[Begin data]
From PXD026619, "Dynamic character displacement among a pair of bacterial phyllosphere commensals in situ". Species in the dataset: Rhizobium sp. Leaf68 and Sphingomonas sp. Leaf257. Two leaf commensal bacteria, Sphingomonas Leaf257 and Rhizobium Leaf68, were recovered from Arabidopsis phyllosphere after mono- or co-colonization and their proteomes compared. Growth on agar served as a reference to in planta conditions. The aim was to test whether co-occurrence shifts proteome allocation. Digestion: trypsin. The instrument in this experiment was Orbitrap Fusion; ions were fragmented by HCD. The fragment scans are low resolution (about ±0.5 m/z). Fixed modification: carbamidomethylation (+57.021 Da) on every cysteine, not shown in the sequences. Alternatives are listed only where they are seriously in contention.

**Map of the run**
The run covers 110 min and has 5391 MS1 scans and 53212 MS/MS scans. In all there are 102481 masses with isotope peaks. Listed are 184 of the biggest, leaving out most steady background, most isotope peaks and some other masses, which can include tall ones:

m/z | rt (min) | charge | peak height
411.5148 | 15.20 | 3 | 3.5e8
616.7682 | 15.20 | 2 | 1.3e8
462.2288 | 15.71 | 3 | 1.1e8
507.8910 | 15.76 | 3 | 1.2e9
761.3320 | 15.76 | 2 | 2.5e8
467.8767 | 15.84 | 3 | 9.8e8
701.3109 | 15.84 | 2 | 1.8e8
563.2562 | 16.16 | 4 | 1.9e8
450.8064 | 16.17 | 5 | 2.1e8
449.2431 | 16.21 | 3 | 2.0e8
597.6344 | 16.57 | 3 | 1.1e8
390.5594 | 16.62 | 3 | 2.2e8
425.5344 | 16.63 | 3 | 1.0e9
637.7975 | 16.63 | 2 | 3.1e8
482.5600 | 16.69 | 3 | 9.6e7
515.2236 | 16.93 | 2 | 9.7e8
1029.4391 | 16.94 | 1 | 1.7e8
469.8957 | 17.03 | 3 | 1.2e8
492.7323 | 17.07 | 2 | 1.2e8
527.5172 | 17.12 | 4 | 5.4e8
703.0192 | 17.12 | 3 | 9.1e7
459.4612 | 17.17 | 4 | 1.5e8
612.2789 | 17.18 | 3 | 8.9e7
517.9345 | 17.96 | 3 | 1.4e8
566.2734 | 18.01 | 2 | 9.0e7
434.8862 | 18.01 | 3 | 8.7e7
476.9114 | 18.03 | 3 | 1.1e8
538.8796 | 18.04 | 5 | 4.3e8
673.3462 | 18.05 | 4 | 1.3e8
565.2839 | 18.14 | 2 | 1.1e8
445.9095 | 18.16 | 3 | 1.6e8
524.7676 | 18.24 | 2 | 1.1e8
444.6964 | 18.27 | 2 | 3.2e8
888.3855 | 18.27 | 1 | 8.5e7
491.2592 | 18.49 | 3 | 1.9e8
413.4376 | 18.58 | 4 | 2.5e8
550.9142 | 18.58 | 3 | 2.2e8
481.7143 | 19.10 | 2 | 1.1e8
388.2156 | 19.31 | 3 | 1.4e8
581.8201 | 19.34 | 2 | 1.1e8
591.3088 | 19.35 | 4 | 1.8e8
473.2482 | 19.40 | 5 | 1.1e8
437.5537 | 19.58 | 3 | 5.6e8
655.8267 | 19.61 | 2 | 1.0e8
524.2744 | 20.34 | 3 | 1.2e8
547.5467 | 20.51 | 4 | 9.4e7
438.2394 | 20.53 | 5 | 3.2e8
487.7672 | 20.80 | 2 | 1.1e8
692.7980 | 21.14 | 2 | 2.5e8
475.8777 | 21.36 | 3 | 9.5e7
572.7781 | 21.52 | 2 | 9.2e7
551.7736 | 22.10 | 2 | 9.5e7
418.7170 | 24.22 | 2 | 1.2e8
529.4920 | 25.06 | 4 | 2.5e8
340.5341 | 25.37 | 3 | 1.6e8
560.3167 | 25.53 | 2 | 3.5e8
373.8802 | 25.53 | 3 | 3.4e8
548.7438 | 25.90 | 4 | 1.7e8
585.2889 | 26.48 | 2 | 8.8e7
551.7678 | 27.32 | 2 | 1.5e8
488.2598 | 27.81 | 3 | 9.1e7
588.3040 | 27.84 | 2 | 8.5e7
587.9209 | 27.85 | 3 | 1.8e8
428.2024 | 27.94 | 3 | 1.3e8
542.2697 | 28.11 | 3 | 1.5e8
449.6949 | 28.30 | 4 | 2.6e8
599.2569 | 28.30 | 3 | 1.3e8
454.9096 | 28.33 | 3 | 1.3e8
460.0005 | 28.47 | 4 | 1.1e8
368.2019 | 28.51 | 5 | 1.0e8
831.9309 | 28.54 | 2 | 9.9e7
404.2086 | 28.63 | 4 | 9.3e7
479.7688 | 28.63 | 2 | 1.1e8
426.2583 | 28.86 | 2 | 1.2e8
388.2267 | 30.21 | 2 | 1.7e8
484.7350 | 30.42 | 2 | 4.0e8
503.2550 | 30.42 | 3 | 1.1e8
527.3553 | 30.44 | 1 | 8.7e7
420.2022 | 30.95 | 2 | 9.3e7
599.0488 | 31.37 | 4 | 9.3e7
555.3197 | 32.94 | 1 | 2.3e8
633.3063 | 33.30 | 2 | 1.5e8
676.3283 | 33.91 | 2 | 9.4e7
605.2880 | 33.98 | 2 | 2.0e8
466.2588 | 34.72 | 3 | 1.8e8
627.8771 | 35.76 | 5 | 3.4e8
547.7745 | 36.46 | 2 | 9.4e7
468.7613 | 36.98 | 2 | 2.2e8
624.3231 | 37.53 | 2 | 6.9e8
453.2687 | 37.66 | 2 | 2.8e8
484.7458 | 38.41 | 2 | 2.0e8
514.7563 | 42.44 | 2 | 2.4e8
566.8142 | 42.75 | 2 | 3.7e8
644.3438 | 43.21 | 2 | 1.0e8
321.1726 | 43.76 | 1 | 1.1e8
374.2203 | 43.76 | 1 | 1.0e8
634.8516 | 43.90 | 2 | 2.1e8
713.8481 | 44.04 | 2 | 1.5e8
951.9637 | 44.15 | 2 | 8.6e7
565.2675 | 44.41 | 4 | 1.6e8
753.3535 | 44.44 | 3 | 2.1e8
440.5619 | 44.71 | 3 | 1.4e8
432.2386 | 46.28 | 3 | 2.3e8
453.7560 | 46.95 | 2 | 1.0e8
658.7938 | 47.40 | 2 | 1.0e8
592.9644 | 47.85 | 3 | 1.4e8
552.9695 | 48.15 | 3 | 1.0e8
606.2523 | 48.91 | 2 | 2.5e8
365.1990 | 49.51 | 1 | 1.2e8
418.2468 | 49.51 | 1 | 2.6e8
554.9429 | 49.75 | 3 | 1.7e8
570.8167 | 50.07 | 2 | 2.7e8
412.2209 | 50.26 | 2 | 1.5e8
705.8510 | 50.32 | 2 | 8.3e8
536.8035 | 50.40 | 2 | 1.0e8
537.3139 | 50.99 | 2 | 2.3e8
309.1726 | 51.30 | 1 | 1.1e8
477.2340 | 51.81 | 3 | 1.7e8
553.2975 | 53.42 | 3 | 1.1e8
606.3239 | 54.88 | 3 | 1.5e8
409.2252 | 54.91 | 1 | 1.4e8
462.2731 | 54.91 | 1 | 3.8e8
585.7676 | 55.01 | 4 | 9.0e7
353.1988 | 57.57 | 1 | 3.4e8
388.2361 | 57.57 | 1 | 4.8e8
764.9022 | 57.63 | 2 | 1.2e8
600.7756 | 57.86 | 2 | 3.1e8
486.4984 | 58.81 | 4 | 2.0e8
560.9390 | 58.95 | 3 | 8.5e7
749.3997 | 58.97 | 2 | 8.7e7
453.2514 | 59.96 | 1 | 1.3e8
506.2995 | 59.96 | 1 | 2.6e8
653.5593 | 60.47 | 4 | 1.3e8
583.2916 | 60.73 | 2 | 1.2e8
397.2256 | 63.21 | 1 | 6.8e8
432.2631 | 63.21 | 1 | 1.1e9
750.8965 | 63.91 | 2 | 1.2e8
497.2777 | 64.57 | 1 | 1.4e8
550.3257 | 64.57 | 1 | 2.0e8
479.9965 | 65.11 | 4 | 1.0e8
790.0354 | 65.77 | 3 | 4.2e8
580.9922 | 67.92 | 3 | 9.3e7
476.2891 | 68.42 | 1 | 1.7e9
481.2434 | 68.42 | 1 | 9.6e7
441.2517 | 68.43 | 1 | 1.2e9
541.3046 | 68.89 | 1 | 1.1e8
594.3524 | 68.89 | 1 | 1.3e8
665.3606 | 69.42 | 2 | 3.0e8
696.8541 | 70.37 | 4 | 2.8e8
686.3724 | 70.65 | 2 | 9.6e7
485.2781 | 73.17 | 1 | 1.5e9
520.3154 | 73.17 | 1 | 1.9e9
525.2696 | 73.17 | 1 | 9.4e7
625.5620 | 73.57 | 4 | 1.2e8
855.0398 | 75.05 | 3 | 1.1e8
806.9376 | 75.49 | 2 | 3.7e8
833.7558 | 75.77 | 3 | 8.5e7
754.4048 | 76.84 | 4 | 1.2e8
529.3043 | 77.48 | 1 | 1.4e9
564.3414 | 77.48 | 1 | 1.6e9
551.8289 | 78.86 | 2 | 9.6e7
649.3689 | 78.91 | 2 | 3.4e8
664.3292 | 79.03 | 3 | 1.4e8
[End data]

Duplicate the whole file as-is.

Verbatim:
From PXD026619, "Dynamic character displacement among a pair of bacterial phyllosphere commensals in situ". Species in the dataset: Rhizobium sp. Leaf68 and Sphingomonas sp. Leaf257. Two leaf commensal bacteria, Sphingomonas Leaf257 and Rhizobium Leaf68, were recovered from Arabidopsis phyllosphere after mono- or co-colonization and their proteomes compared. Growth on agar served as a reference to in planta conditions. The aim was to test whether co-occurrence shifts proteome allocation. Digestion: trypsin. The instrument in this experiment was Orbitrap Fusion; ions were fragmented by HCD. The fragment scans are low resolution (about ±0.5 m/z). Fixed modification: carbamidomethylation (+57.021 Da) on every cysteine, not shown in the sequences. Alternatives are listed only where they are seriously in contention.

**Map of the run**
The run covers 110 min and has 5391 MS1 scans and 53212 MS/MS scans. In all there are 102481 masses with isotope peaks. Listed are 184 of the biggest, leaving out most steady background, most isotope peaks and some other masses, which can include tall ones:

m/z | rt (min) | charge | peak height
411.5148 | 15.20 | 3 | 3.5e8
616.7682 | 15.20 | 2 | 1.3e8
462.2288 | 15.71 | 3 | 1.1e8
507.8910 | 15.76 | 3 | 1.2e9
761.3320 | 15.76 | 2 | 2.5e8
467.8767 | 15.84 | 3 | 9.8e8
701.3109 | 15.84 | 2 | 1.8e8
563.2562 | 16.16 | 4 | 1.9e8
450.8064 | 16.17 | 5 | 2.1e8
449.2431 | 16.21 | 3 | 2.0e8
597.6344 | 16.57 | 3 | 1.1e8
390.5594 | 16.62 | 3 | 2.2e8
425.5344 | 16.63 | 3 | 1.0e9
637.7975 | 16.63 | 2 | 3.1e8
482.5600 | 16.69 | 3 | 9.6e7
515.2236 | 16.93 | 2 | 9.7e8
1029.4391 | 16.94 | 1 | 1.7e8
469.8957 | 17.03 | 3 | 1.2e8
492.7323 | 17.07 | 2 | 1.2e8
527.5172 | 17.12 | 4 | 5.4e8
703.0192 | 17.12 | 3 | 9.1e7
459.4612 | 17.17 | 4 | 1.5e8
612.2789 | 17.18 | 3 | 8.9e7
517.9345 | 17.96 | 3 | 1.4e8
566.2734 | 18.01 | 2 | 9.0e7
434.8862 | 18.01 | 3 | 8.7e7
476.9114 | 18.03 | 3 | 1.1e8
538.8796 | 18.04 | 5 | 4.3e8
673.3462 | 18.05 | 4 | 1.3e8
565.2839 | 18.14 | 2 | 1.1e8
445.9095 | 18.16 | 3 | 1.6e8
524.7676 | 18.24 | 2 | 1.1e8
444.6964 | 18.27 | 2 | 3.2e8
888.3855 | 18.27 | 1 | 8.5e7
491.2592 | 18.49 | 3 | 1.9e8
413.4376 | 18.58 | 4 | 2.5e8
550.9142 | 18.58 | 3 | 2.2e8
481.7143 | 19.10 | 2 | 1.1e8
388.2156 | 19.31 | 3 | 1.4e8
581.8201 | 19.34 | 2 | 1.1e8
591.3088 | 19.35 | 4 | 1.8e8
473.2482 | 19.40 | 5 | 1.1e8
437.5537 | 19.58 | 3 | 5.6e8
655.8267 | 19.61 | 2 | 1.0e8
524.2744 | 20.34 | 3 | 1.2e8
547.5467 | 20.51 | 4 | 9.4e7
438.2394 | 20.53 | 5 | 3.2e8
487.7672 | 20.80 | 2 | 1.1e8
692.7980 | 21.14 | 2 | 2.5e8
475.8777 | 21.36 | 3 | 9.5e7
572.7781 | 21.52 | 2 | 9.2e7
551.7736 | 22.10 | 2 | 9.5e7
418.7170 | 24.22 | 2 | 1.2e8
529.4920 | 25.06 | 4 | 2.5e8
340.5341 | 25.37 | 3 | 1.6e8
560.3167 | 25.53 | 2 | 3.5e8
373.8802 | 25.53 | 3 | 3.4e8
548.7438 | 25.90 | 4 | 1.7e8
585.2889 | 26.48 | 2 | 8.8e7
551.7678 | 27.32 | 2 | 1.5e8
488.2598 | 27.81 | 3 | 9.1e7
588.3040 | 27.84 | 2 | 8.5e7
587.9209 | 27.85 | 3 | 1.8e8
428.2024 | 27.94 | 3 | 1.3e8
542.2697 | 28.11 | 3 | 1.5e8
449.6949 | 28.30 | 4 | 2.6e8
599.2569 | 28.30 | 3 | 1.3e8
454.9096 | 28.33 | 3 | 1.3e8
460.0005 | 28.47 | 4 | 1.1e8
368.2019 | 28.51 | 5 | 1.0e8
831.9309 | 28.54 | 2 | 9.9e7
404.2086 | 28.63 | 4 | 9.3e7
479.7688 | 28.63 | 2 | 1.1e8
426.2583 | 28.86 | 2 | 1.2e8
388.2267 | 30.21 | 2 | 1.7e8
484.7350 | 30.42 | 2 | 4.0e8
503.2550 | 30.42 | 3 | 1.1e8
527.3553 | 30.44 | 1 | 8.7e7
420.2022 | 30.95 | 2 | 9.3e7
599.0488 | 31.37 | 4 | 9.3e7
555.3197 | 32.94 | 1 | 2.3e8
633.3063 | 33.30 | 2 | 1.5e8
676.3283 | 33.91 | 2 | 9.4e7
605.2880 | 33.98 | 2 | 2.0e8
466.2588 | 34.72 | 3 | 1.8e8
627.8771 | 35.76 | 5 | 3.4e8
547.7745 | 36.46 | 2 | 9.4e7
468.7613 | 36.98 | 2 | 2.2e8
624.3231 | 37.53 | 2 | 6.9e8
453.2687 | 37.66 | 2 | 2.8e8
484.7458 | 38.41 | 2 | 2.0e8
514.7563 | 42.44 | 2 | 2.4e8
566.8142 | 42.75 | 2 | 3.7e8
644.3438 | 43.21 | 2 | 1.0e8
321.1726 | 43.76 | 1 | 1.1e8
374.2203 | 43.76 | 1 | 1.0e8
634.8516 | 43.90 | 2 | 2.1e8
713.8481 | 44.04 | 2 | 1.5e8
951.9637 | 44.15 | 2 | 8.6e7
565.2675 | 44.41 | 4 | 1.6e8
753.3535 | 44.44 | 3 | 2.1e8
440.5619 | 44.71 | 3 | 1.4e8
432.2386 | 46.28 | 3 | 2.3e8
453.7560 | 46.95 | 2 | 1.0e8
658.7938 | 47.40 | 2 | 1.0e8
592.9644 | 47.85 | 3 | 1.4e8
552.9695 | 48.15 | 3 | 1.0e8
606.2523 | 48.91 | 2 | 2.5e8
365.1990 | 49.51 | 1 | 1.2e8
418.2468 | 49.51 | 1 | 2.6e8
554.9429 | 49.75 | 3 | 1.7e8
570.8167 | 50.07 | 2 | 2.7e8
412.2209 | 50.26 | 2 | 1.5e8
705.8510 | 50.32 | 2 | 8.3e8
536.8035 | 50.40 | 2 | 1.0e8
537.3139 | 50.99 | 2 | 2.3e8
309.1726 | 51.30 | 1 | 1.1e8
477.2340 | 51.81 | 3 | 1.7e8
553.2975 | 53.42 | 3 | 1.1e8
606.3239 | 54.88 | 3 | 1.5e8
409.2252 | 54.91 | 1 | 1.4e8
462.2731 | 54.91 | 1 | 3.8e8
585.7676 | 55.01 | 4 | 9.0e7
353.1988 | 57.57 | 1 | 3.4e8
388.2361 | 57.57 | 1 | 4.8e8
764.9022 | 57.63 | 2 | 1.2e8
600.7756 | 57.86 | 2 | 3.1e8
486.4984 | 58.81 | 4 | 2.0e8
560.9390 | 58.95 | 3 | 8.5e7
749.3997 | 58.97 | 2 | 8.7e7
453.2514 | 59.96 | 1 | 1.3e8
506.2995 | 59.96 | 1 | 2.6e8
653.5593 | 60.47 | 4 | 1.3e8
583.2916 | 60.73 | 2 | 1.2e8
397.2256 | 63.21 | 1 | 6.8e8
432.2631 | 63.21 | 1 | 1.1e9
750.8965 | 63.91 | 2 | 1.2e8
497.2777 | 64.57 | 1 | 1.4e8
550.3257 | 64.57 | 1 | 2.0e8
479.9965 | 65.11 | 4 | 1.0e8
790.0354 | 65.77 | 3 | 4.2e8
580.9922 | 67.92 | 3 | 9.3e7
476.2891 | 68.42 | 1 | 1.7e9
481.2434 | 68.42 | 1 | 9.6e7
441.2517 | 68.43 | 1 | 1.2e9
541.3046 | 68.89 | 1 | 1.1e8
594.3524 | 68.89 | 1 | 1.3e8
665.3606 | 69.42 | 2 | 3.0e8
696.8541 | 70.37 | 4 | 2.8e8
686.3724 | 70.65 | 2 | 9.6e7
485.2781 | 73.17 | 1 | 1.5e9
520.3154 | 73.17 | 1 | 1.9e9
525.2696 | 73.17 | 1 | 9.4e7
625.5620 | 73.57 | 4 | 1.2e8
855.0398 | 75.05 | 3 | 1.1e8
806.9376 | 75.49 | 2 | 3.7e8
833.7558 | 75.77 | 3 | 8.5e7
754.4048 | 76.84 | 4 | 1.2e8
529.3043 | 77.48 | 1 | 1.4e9
564.3414 | 77.48 | 1 | 1.6e9
551.8289 | 78.86 | 2 | 9.6e7
649.3689 | 78.91 | 2 | 3.4e8
664.3292 | 79.03 | 3 | 1.4e8